Whether you live in the Waxahachie city limits or out in the country, you can have crisp and clean water if you know which filters to choose.
[Note: This article contains a review by the author of various water filter solutions and affiliate links to the products tested.]
Despite all the good reasons to live in Waxahachie or just outside the city limits, we all have to admit that the water quality isn’t at the top of the list.
In fact, if you live outside the city limits and get your water from the Nash-Forreston Water Supply, the Rockett Special Utility District, or the Buena Vista – Bethel Special Utility District, at home you’ve likely never had a glass of tap water that quenches your thirst, iced tea that you can enjoy or ice cubes that didn’t have a subtle salty taste.
Waxahachie area water is undrinkable. And what makes the water supply just about useless for drinking, cooking or even washing your car is the high amounts of dissolved solids in the source water. Ellis County sits on top of the Blackland Prairie, and right beneath the black clay soil about 3 to 10 feet underground is a layer of limestone known as Austin chalk. It’s composition is mostly calcium carbonate — just like the chalk you write with on a blackboard.
As rainwater filters through the soil and through the layer of limestone on its way to a huge underground aquifer, it dissolves the calcium carbonate and becomes contaminated to the point of exceeding the EPA’s National Secondary Drinking Water Regulations, an unenforced limit on the total dissolved solids (TDS) that can be in tap water. The limit is 500 ppm (parts per million). Nash-Forreston Water Supply water, for example, comes in at almost double the limit at approximately 950 ppm.
The result of this high TDS level is water that tastes almost salty and altogether fails to quench your thirst. It’s barely adequate for watering a garden, and it’s just as repellent to animals as it is to humans. It deteriorates copper piping and faucets, especially on the hot water side. And don’t even bother washing your car with it; it leaves spots like you washed your car with Bon Ami cleanser — which is also composed of calcium carbonate.
Another of the dissolved solids that exceeds EPA standards in the water is fluoride which is known to discolor teeth. The fluoride is naturally occuring, just like the chalk.
If you live outside of Waxahachie and are hooked up to one of the water districts that pump water from underground, look at the warning on your water bill regarding fluorosis and you’ll see the only EPA-required accommodation regarding excessive TDS levels: a notice that due to the high fluoride levels in the water, your children may wind up with brown, mottled and pitted teeth — not in these words, of course.
Within the Waxahachie city limits, the water is much less contaminated as the city pumps its water from the Waxahachie Reservoir which collects surface rainwater from the region. Because it is surface water and not from an underground aquifer, it has far lower TDS levels than well water. Still, local residents often complain about the fishy taste and smell of the water, which can be very off-putting when it comes to heeding recommendations for drinking more water to be at our peak of health.
If you live within Waxahachie’s city limits, you can clean up the water coming out of your faucet and make it taste crisp and clean with a simple activated carbon filter. The city treats the water for bacteria and filters it so that it’s free of larger impurities, so all that you need to do is polish it off with a higher density filter and activated carbon, which removes the chemical and fishy flavors and smells.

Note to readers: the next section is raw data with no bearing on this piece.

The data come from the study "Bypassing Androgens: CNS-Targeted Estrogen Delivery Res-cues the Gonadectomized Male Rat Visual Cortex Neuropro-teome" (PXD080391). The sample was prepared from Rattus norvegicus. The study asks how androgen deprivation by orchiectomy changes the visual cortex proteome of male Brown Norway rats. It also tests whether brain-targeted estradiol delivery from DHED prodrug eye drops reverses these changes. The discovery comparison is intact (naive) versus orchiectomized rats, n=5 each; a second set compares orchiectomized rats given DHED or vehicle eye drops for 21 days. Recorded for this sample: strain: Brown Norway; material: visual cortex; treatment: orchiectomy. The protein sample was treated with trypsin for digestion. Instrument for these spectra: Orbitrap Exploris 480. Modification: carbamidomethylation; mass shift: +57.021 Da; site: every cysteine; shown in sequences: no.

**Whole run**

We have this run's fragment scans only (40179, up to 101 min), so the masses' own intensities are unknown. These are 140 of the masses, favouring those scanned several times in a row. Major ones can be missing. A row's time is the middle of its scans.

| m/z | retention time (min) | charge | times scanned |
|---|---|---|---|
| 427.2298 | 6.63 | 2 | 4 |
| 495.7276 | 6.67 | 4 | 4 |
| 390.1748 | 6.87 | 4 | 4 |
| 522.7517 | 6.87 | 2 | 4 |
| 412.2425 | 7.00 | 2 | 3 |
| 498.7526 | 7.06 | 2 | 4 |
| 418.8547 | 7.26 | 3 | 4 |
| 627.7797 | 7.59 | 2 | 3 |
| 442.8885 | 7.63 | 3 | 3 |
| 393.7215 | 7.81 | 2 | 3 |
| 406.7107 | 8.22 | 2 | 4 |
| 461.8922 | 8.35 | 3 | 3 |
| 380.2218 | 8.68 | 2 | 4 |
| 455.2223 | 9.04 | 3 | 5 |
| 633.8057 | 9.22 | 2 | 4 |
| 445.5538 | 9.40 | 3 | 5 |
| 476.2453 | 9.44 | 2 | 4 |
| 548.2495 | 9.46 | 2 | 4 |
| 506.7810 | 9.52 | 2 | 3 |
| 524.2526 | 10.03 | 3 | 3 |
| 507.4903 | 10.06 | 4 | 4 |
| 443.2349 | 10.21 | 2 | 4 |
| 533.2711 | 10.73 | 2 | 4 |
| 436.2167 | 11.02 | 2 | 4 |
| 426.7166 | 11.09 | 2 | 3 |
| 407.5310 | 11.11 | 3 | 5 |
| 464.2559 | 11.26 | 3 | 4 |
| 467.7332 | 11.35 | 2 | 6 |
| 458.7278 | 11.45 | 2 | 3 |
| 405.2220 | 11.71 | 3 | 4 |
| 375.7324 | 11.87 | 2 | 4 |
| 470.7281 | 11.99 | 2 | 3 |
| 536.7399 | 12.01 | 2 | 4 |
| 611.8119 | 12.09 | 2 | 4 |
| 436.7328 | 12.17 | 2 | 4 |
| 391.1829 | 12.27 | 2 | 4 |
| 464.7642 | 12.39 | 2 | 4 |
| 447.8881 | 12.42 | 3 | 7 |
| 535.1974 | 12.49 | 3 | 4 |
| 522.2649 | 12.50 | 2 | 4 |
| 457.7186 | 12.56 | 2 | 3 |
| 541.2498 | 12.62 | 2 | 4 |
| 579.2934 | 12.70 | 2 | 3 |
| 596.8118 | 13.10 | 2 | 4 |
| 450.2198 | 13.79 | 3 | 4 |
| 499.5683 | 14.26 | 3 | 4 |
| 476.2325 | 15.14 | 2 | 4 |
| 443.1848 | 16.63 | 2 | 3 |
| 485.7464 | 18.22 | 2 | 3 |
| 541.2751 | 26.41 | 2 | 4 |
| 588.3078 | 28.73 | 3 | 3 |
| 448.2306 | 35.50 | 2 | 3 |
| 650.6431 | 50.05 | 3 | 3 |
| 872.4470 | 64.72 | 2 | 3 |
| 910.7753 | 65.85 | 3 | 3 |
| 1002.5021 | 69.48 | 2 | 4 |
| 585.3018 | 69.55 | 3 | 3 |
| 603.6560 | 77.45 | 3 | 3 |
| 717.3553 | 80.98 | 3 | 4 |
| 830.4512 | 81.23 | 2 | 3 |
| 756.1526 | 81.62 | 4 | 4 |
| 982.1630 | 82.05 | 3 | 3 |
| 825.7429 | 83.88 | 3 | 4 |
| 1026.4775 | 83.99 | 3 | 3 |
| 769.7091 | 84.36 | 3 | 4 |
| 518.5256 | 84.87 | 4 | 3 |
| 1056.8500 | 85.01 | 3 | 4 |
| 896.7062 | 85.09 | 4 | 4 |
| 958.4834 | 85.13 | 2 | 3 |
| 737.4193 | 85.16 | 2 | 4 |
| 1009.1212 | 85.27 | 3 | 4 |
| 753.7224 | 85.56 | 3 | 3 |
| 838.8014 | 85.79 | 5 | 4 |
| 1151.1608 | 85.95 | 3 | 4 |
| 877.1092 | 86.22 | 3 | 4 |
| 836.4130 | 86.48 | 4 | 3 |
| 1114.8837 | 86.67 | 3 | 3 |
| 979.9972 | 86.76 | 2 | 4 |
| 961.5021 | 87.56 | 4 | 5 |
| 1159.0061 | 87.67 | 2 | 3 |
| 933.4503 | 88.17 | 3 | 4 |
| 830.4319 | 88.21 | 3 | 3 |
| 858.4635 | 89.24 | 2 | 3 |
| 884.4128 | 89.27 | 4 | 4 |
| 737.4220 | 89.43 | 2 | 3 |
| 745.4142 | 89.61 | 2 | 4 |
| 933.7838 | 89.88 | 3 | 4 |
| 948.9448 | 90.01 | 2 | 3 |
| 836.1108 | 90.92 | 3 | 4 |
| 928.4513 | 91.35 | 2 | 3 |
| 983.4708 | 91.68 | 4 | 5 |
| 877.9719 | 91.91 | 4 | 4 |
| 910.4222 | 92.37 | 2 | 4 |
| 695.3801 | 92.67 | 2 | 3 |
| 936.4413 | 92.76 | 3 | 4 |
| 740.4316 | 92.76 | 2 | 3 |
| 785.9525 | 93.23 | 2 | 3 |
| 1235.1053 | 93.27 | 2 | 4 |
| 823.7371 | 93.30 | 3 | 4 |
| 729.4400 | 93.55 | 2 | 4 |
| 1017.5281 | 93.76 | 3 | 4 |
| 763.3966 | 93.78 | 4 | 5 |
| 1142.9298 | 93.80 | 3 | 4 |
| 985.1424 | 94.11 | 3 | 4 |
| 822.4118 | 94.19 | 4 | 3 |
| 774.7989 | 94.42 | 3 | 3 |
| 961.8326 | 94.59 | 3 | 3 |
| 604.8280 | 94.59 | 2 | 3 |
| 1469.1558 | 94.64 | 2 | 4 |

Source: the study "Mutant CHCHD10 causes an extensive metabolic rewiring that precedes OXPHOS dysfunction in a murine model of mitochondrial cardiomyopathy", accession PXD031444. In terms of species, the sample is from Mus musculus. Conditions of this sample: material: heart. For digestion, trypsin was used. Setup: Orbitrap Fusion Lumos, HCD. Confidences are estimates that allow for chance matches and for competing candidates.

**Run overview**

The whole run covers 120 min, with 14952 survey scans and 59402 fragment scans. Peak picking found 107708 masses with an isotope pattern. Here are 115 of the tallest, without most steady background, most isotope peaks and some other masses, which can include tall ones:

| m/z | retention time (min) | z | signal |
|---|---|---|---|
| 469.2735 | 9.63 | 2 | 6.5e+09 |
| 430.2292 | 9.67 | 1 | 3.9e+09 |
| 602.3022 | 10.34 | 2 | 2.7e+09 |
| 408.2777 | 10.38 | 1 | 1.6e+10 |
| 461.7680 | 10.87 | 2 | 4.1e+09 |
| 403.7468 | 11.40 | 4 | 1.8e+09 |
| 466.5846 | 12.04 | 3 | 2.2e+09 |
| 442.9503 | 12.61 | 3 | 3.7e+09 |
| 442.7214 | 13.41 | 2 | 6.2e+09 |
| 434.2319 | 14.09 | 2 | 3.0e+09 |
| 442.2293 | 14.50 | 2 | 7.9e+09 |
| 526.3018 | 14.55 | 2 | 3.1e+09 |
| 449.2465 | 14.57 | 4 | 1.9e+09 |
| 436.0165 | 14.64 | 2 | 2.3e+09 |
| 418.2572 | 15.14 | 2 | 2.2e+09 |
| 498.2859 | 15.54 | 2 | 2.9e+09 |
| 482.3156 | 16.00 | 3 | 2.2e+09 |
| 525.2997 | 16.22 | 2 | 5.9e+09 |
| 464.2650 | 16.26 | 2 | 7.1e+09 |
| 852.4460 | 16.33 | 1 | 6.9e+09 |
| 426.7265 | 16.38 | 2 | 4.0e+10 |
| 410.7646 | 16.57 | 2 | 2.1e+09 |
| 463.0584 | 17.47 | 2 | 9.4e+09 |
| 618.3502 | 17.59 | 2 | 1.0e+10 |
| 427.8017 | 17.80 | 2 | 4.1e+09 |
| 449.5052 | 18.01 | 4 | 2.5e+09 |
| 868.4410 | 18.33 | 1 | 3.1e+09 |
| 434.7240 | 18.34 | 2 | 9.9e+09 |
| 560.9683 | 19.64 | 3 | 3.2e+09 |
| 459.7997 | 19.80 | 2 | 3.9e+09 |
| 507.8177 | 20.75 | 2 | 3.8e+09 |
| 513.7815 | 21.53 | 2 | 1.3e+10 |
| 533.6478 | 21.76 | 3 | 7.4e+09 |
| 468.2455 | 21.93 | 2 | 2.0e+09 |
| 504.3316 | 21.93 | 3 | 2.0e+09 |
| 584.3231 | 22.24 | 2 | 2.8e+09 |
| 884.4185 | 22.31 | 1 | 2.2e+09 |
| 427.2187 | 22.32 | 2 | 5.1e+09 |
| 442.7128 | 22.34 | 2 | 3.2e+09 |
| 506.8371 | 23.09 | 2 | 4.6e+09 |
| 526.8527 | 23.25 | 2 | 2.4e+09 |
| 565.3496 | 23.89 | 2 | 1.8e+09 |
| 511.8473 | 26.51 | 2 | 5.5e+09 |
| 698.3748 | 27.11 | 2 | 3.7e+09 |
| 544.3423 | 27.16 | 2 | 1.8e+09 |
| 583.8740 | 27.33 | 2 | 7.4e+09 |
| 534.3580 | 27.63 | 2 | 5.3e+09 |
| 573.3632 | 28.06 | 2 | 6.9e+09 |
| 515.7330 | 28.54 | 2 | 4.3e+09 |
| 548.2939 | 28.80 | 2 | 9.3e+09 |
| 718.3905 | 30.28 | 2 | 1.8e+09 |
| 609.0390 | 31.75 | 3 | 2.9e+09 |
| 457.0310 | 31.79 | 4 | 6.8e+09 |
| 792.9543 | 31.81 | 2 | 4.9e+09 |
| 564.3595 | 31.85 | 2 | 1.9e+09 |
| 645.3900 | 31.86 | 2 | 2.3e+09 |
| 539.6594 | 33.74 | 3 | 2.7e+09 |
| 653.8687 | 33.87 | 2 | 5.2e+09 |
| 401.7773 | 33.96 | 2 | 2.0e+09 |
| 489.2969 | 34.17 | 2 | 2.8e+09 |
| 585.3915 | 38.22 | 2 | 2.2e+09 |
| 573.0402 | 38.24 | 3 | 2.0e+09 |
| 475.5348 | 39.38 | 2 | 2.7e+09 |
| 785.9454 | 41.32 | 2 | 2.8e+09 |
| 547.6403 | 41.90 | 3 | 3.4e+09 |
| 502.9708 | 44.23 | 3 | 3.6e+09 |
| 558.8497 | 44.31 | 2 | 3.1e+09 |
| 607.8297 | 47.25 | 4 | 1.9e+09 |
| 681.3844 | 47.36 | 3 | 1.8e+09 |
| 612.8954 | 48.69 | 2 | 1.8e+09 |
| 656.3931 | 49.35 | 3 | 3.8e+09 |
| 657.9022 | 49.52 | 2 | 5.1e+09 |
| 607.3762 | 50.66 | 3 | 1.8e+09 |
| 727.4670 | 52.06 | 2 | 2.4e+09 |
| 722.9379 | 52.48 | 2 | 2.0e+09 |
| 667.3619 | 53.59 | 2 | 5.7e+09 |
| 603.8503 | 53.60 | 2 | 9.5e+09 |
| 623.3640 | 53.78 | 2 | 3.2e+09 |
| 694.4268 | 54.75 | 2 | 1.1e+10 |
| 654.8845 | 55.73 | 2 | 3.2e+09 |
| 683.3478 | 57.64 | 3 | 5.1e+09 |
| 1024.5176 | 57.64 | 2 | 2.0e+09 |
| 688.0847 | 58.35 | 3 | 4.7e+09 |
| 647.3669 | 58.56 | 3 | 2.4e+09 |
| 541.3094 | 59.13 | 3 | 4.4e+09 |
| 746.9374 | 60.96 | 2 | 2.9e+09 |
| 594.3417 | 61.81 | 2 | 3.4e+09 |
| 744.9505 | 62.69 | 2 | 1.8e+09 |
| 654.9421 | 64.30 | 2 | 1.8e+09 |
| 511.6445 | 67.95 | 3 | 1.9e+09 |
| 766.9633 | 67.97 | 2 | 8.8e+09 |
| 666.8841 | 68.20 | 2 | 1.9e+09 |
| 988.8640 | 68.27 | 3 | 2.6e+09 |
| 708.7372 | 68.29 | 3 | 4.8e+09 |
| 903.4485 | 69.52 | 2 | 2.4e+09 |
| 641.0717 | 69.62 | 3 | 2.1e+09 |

One of the most cost-effective filters for the task is the APEC Water Systems CS-2500P Ultra High Capacity Undersink Water Filtration System PLUS Scale Inhibitor Premium. It’s made in the U.S., filters out heavy metals, taste and smell, and it has a scale inhibitor that saves your faucet from corroding or your dishes from becoming spotty.
Moreover, because it comes ready to fit onto your existing water valve under your sink and hook up directly to the cold water connection on your faucet, you don’t need a plumber to install it. If you can tighten a bolt with a Crescent wrench, you’ve got all the skills you need to install this filter in less than 20 minutes.
I tested a similar filter in town and was impressed by the flavor of the cup of coffee that the filtered water made. Because the filter does not remove calcium or magnesium, two minerals essential for good health, the water it produced brewed a perfect cup of coffee as a little mineral content is important for extracting just the right flavors from ground coffee beans. Iced tea was also brisk and delicious, and the water alone was thirst-quenching and a pleasure to drink.
The filter is rated to treat about six months of water, but whether it lasts longer is a matter of how much water you use. You may get away with an annual change out, but if you have an extra replacement filter on hand, you can change it out whenever you notice the bad flavors returning or spots on your dishes. All you have to do to replace the filter is turn off the water valve, twist off the old filter and twist on the new — a task that should take less than two minutes.
The Apec filter is far superior to the carbon filters that I’ve bought at home improvement centers. The Apec filter holds up throughout its lifespan and filters efficiently right up until it’s spent, whereas the filters that I’ve bought in town tend to do well in the first few months but quickly deteriorate and leak carbon particles into the water. The locally-available filter systems also tend to spill when you replace the filters and make what should be a simple task into a mopping and cleaning chore.
I prefer an undersink filter to a faucet-mounted filter or the pitcher-filter combinations because of the simple economy of an undersink filter: what you’ll spend on replacement faucet-mounted or pitcher cartridges in a year would pay several times over for an undersink model, and the water quality from an undersink model is far better than what a little cartridge can yield.
If I lived in town, I would be perfectly content with the water that this Apec filter produced. But, I do not live in town, so I have to resort to a more complex filtration system.